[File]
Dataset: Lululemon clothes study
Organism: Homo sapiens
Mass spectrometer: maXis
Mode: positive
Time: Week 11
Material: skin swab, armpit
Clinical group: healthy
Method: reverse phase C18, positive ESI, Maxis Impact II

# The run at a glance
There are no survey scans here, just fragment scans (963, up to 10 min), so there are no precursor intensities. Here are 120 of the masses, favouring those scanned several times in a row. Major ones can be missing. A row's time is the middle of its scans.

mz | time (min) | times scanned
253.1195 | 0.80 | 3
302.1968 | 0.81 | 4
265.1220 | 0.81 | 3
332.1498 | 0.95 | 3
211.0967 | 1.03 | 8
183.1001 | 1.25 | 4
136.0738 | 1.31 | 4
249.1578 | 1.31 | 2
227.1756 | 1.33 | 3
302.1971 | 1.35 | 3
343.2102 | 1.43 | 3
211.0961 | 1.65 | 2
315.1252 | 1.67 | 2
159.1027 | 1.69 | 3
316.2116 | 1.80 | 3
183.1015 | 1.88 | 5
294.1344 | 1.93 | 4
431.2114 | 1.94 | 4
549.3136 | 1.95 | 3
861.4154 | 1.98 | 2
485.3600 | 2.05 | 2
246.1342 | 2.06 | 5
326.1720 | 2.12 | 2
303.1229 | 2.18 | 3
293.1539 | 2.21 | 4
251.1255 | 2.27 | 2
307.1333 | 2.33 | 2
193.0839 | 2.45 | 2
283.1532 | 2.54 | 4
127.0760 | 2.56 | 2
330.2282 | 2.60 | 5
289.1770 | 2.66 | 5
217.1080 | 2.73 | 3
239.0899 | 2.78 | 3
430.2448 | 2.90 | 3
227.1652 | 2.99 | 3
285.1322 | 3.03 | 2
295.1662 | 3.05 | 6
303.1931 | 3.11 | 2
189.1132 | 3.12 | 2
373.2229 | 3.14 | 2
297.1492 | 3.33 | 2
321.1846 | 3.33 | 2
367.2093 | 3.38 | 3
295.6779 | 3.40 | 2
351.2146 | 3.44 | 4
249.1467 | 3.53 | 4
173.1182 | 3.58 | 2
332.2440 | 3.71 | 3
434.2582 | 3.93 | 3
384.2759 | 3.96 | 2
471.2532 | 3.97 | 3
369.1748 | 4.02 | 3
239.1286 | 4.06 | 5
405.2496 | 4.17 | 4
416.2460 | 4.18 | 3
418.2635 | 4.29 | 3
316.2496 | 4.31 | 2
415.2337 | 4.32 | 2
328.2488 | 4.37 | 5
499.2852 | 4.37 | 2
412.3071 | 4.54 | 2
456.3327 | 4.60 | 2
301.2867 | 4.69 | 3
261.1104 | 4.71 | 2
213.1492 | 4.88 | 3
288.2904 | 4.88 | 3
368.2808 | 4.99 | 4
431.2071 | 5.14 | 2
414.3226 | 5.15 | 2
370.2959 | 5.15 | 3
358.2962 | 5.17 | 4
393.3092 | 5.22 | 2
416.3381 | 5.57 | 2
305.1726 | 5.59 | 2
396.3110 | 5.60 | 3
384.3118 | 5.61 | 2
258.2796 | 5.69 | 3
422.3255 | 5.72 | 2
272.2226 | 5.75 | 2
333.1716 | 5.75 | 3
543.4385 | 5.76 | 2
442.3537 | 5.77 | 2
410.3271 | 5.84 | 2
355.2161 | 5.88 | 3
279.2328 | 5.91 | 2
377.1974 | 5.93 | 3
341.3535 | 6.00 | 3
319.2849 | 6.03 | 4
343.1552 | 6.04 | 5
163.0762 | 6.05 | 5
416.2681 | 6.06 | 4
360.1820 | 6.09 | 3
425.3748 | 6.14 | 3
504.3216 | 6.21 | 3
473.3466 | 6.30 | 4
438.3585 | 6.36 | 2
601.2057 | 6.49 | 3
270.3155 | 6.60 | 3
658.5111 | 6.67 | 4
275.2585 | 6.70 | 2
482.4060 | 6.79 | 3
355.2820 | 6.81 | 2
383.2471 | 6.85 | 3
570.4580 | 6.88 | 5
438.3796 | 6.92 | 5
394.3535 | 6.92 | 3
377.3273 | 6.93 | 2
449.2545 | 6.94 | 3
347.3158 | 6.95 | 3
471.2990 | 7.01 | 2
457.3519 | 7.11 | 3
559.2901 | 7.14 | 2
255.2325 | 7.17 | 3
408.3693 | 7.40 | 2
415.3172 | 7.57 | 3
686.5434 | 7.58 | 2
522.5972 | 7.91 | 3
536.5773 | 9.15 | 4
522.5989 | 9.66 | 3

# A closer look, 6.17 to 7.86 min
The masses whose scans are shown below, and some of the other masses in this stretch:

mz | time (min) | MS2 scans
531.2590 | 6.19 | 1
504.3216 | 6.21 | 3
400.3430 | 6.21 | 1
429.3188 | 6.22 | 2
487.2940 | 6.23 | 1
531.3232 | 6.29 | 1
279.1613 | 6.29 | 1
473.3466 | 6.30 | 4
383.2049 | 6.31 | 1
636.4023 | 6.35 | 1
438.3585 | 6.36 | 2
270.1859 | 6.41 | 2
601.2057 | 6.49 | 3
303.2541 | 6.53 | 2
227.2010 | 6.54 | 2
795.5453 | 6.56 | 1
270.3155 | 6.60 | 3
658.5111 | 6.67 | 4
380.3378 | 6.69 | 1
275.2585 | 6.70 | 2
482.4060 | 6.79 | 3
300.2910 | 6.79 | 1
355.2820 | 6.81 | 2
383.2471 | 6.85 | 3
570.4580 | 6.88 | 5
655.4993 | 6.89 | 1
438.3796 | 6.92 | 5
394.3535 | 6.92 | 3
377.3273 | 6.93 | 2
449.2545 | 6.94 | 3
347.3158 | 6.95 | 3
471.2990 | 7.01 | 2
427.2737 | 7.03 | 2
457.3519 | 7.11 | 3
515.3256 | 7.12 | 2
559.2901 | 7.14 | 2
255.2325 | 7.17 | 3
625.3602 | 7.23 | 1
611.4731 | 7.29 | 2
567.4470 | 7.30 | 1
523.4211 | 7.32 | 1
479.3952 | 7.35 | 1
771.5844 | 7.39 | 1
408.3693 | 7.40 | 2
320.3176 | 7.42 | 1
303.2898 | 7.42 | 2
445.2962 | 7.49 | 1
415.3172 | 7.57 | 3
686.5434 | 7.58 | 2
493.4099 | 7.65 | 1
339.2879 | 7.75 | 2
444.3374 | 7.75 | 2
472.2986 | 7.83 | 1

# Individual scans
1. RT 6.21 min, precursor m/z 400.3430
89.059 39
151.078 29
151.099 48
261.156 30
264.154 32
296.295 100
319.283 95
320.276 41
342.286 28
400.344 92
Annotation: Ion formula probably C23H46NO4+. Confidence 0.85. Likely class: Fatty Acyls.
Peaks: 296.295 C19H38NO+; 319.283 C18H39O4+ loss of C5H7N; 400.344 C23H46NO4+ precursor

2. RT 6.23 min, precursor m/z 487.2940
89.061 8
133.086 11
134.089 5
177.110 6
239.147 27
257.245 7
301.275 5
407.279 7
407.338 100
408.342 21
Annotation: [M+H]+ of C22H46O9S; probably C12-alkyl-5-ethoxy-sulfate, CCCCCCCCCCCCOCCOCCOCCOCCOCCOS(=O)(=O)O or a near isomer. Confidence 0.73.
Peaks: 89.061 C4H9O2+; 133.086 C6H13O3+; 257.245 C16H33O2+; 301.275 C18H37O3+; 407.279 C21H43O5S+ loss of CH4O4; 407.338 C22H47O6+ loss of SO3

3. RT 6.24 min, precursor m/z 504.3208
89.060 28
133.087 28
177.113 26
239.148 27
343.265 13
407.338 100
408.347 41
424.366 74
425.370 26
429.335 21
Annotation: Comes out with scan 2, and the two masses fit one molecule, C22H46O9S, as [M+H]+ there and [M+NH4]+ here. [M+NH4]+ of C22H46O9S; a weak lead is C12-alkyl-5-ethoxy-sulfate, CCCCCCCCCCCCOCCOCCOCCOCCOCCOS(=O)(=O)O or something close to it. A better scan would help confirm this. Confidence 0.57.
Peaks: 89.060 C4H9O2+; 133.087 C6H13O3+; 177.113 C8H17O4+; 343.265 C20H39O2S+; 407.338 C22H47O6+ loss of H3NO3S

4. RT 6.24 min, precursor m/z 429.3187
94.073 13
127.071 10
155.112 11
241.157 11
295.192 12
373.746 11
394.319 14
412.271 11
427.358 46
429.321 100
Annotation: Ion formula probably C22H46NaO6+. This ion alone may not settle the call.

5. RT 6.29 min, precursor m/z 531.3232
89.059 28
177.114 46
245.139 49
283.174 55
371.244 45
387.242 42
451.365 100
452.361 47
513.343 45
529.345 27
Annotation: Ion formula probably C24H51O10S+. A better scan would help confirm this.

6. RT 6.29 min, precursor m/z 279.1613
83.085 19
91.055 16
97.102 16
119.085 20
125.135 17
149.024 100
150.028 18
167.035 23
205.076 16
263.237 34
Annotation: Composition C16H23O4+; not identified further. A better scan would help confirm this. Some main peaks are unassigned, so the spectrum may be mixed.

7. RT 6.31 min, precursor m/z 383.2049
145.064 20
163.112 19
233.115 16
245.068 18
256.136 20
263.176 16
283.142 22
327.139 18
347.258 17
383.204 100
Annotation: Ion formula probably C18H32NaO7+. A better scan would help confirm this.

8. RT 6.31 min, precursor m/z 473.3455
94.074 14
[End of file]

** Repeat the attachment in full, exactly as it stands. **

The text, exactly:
Dataset: Lululemon clothes study
Organism: Homo sapiens
Mass spectrometer: maXis
Mode: positive
Time: Week 11
Material: skin swab, armpit
Clinical group: healthy
Method: reverse phase C18, positive ESI, Maxis Impact II

# The run at a glance
There are no survey scans here, just fragment scans (963, up to 10 min), so there are no precursor intensities. Here are 120 of the masses, favouring those scanned several times in a row. Major ones can be missing. A row's time is the middle of its scans.

mz | time (min) | times scanned
253.1195 | 0.80 | 3
302.1968 | 0.81 | 4
265.1220 | 0.81 | 3
332.1498 | 0.95 | 3
211.0967 | 1.03 | 8
183.1001 | 1.25 | 4
136.0738 | 1.31 | 4
249.1578 | 1.31 | 2
227.1756 | 1.33 | 3
302.1971 | 1.35 | 3
343.2102 | 1.43 | 3
211.0961 | 1.65 | 2
315.1252 | 1.67 | 2
159.1027 | 1.69 | 3
316.2116 | 1.80 | 3
183.1015 | 1.88 | 5
294.1344 | 1.93 | 4
431.2114 | 1.94 | 4
549.3136 | 1.95 | 3
861.4154 | 1.98 | 2
485.3600 | 2.05 | 2
246.1342 | 2.06 | 5
326.1720 | 2.12 | 2
303.1229 | 2.18 | 3
293.1539 | 2.21 | 4
251.1255 | 2.27 | 2
307.1333 | 2.33 | 2
193.0839 | 2.45 | 2
283.1532 | 2.54 | 4
127.0760 | 2.56 | 2
330.2282 | 2.60 | 5
289.1770 | 2.66 | 5
217.1080 | 2.73 | 3
239.0899 | 2.78 | 3
430.2448 | 2.90 | 3
227.1652 | 2.99 | 3
285.1322 | 3.03 | 2
295.1662 | 3.05 | 6
303.1931 | 3.11 | 2
189.1132 | 3.12 | 2
373.2229 | 3.14 | 2
297.1492 | 3.33 | 2
321.1846 | 3.33 | 2
367.2093 | 3.38 | 3
295.6779 | 3.40 | 2
351.2146 | 3.44 | 4
249.1467 | 3.53 | 4
173.1182 | 3.58 | 2
332.2440 | 3.71 | 3
434.2582 | 3.93 | 3
384.2759 | 3.96 | 2
471.2532 | 3.97 | 3
369.1748 | 4.02 | 3
239.1286 | 4.06 | 5
405.2496 | 4.17 | 4
416.2460 | 4.18 | 3
418.2635 | 4.29 | 3
316.2496 | 4.31 | 2
415.2337 | 4.32 | 2
328.2488 | 4.37 | 5
499.2852 | 4.37 | 2
412.3071 | 4.54 | 2
456.3327 | 4.60 | 2
301.2867 | 4.69 | 3
261.1104 | 4.71 | 2
213.1492 | 4.88 | 3
288.2904 | 4.88 | 3
368.2808 | 4.99 | 4
431.2071 | 5.14 | 2
414.3226 | 5.15 | 2
370.2959 | 5.15 | 3
358.2962 | 5.17 | 4
393.3092 | 5.22 | 2
416.3381 | 5.57 | 2
305.1726 | 5.59 | 2
396.3110 | 5.60 | 3
384.3118 | 5.61 | 2
258.2796 | 5.69 | 3
422.3255 | 5.72 | 2
272.2226 | 5.75 | 2
333.1716 | 5.75 | 3
543.4385 | 5.76 | 2
442.3537 | 5.77 | 2
410.3271 | 5.84 | 2
355.2161 | 5.88 | 3
279.2328 | 5.91 | 2
377.1974 | 5.93 | 3
341.3535 | 6.00 | 3
319.2849 | 6.03 | 4
343.1552 | 6.04 | 5
163.0762 | 6.05 | 5
416.2681 | 6.06 | 4
360.1820 | 6.09 | 3
425.3748 | 6.14 | 3
504.3216 | 6.21 | 3
473.3466 | 6.30 | 4
438.3585 | 6.36 | 2
601.2057 | 6.49 | 3
270.3155 | 6.60 | 3
658.5111 | 6.67 | 4
275.2585 | 6.70 | 2
482.4060 | 6.79 | 3
355.2820 | 6.81 | 2
383.2471 | 6.85 | 3
570.4580 | 6.88 | 5
438.3796 | 6.92 | 5
394.3535 | 6.92 | 3
377.3273 | 6.93 | 2
449.2545 | 6.94 | 3
347.3158 | 6.95 | 3
471.2990 | 7.01 | 2
457.3519 | 7.11 | 3
559.2901 | 7.14 | 2
255.2325 | 7.17 | 3
408.3693 | 7.40 | 2
415.3172 | 7.57 | 3
686.5434 | 7.58 | 2
522.5972 | 7.91 | 3
536.5773 | 9.15 | 4
522.5989 | 9.66 | 3

# A closer look, 6.17 to 7.86 min
The masses whose scans are shown below, and some of the other masses in this stretch:

mz | time (min) | MS2 scans
531.2590 | 6.19 | 1
504.3216 | 6.21 | 3
400.3430 | 6.21 | 1
429.3188 | 6.22 | 2
487.2940 | 6.23 | 1
531.3232 | 6.29 | 1
279.1613 | 6.29 | 1
473.3466 | 6.30 | 4
383.2049 | 6.31 | 1
636.4023 | 6.35 | 1
438.3585 | 6.36 | 2
270.1859 | 6.41 | 2
601.2057 | 6.49 | 3
303.2541 | 6.53 | 2
227.2010 | 6.54 | 2
795.5453 | 6.56 | 1
270.3155 | 6.60 | 3
658.5111 | 6.67 | 4
380.3378 | 6.69 | 1
275.2585 | 6.70 | 2
482.4060 | 6.79 | 3
300.2910 | 6.79 | 1
355.2820 | 6.81 | 2
383.2471 | 6.85 | 3
570.4580 | 6.88 | 5
655.4993 | 6.89 | 1
438.3796 | 6.92 | 5
394.3535 | 6.92 | 3
377.3273 | 6.93 | 2
449.2545 | 6.94 | 3
347.3158 | 6.95 | 3
471.2990 | 7.01 | 2
427.2737 | 7.03 | 2
457.3519 | 7.11 | 3
515.3256 | 7.12 | 2
559.2901 | 7.14 | 2
255.2325 | 7.17 | 3
625.3602 | 7.23 | 1
611.4731 | 7.29 | 2
567.4470 | 7.30 | 1
523.4211 | 7.32 | 1
479.3952 | 7.35 | 1
771.5844 | 7.39 | 1
408.3693 | 7.40 | 2
320.3176 | 7.42 | 1
303.2898 | 7.42 | 2
445.2962 | 7.49 | 1
415.3172 | 7.57 | 3
686.5434 | 7.58 | 2
493.4099 | 7.65 | 1
339.2879 | 7.75 | 2
444.3374 | 7.75 | 2
472.2986 | 7.83 | 1

# Individual scans
1. RT 6.21 min, precursor m/z 400.3430
89.059 39
151.078 29
151.099 48
261.156 30
264.154 32
296.295 100
319.283 95
320.276 41
342.286 28
400.344 92
Annotation: Ion formula probably C23H46NO4+. Confidence 0.85. Likely class: Fatty Acyls.
Peaks: 296.295 C19H38NO+; 319.283 C18H39O4+ loss of C5H7N; 400.344 C23H46NO4+ precursor

2. RT 6.23 min, precursor m/z 487.2940
89.061 8
133.086 11
134.089 5
177.110 6
239.147 27
257.245 7
301.275 5
407.279 7
407.338 100
408.342 21
Annotation: [M+H]+ of C22H46O9S; probably C12-alkyl-5-ethoxy-sulfate, CCCCCCCCCCCCOCCOCCOCCOCCOCCOS(=O)(=O)O or a near isomer. Confidence 0.73.
Peaks: 89.061 C4H9O2+; 133.086 C6H13O3+; 257.245 C16H33O2+; 301.275 C18H37O3+; 407.279 C21H43O5S+ loss of CH4O4; 407.338 C22H47O6+ loss of SO3

3. RT 6.24 min, precursor m/z 504.3208
89.060 28
133.087 28
177.113 26
239.148 27
343.265 13
407.338 100
408.347 41
424.366 74
425.370 26
429.335 21
Annotation: Comes out with scan 2, and the two masses fit one molecule, C22H46O9S, as [M+H]+ there and [M+NH4]+ here. [M+NH4]+ of C22H46O9S; a weak lead is C12-alkyl-5-ethoxy-sulfate, CCCCCCCCCCCCOCCOCCOCCOCCOCCOS(=O)(=O)O or something close to it. A better scan would help confirm this. Confidence 0.57.
Peaks: 89.060 C4H9O2+; 133.087 C6H13O3+; 177.113 C8H17O4+; 343.265 C20H39O2S+; 407.338 C22H47O6+ loss of H3NO3S

4. RT 6.24 min, precursor m/z 429.3187
94.073 13
127.071 10
155.112 11
241.157 11
295.192 12
373.746 11
394.319 14
412.271 11
427.358 46
429.321 100
Annotation: Ion formula probably C22H46NaO6+. This ion alone may not settle the call.

5. RT 6.29 min, precursor m/z 531.3232
89.059 28
177.114 46
245.139 49
283.174 55
371.244 45
387.242 42
451.365 100
452.361 47
513.343 45
529.345 27
Annotation: Ion formula probably C24H51O10S+. A better scan would help confirm this.

6. RT 6.29 min, precursor m/z 279.1613
83.085 19
91.055 16
97.102 16
119.085 20
125.135 17
149.024 100
150.028 18
167.035 23
205.076 16
263.237 34
Annotation: Composition C16H23O4+; not identified further. A better scan would help confirm this. Some main peaks are unassigned, so the spectrum may be mixed.

7. RT 6.31 min, precursor m/z 383.2049
145.064 20
163.112 19
233.115 16
245.068 18
256.136 20
263.176 16
283.142 22
327.139 18
347.258 17
383.204 100
Annotation: Ion formula probably C18H32NaO7+. A better scan would help confirm this.

8. RT 6.31 min, precursor m/z 473.3455
94.074 14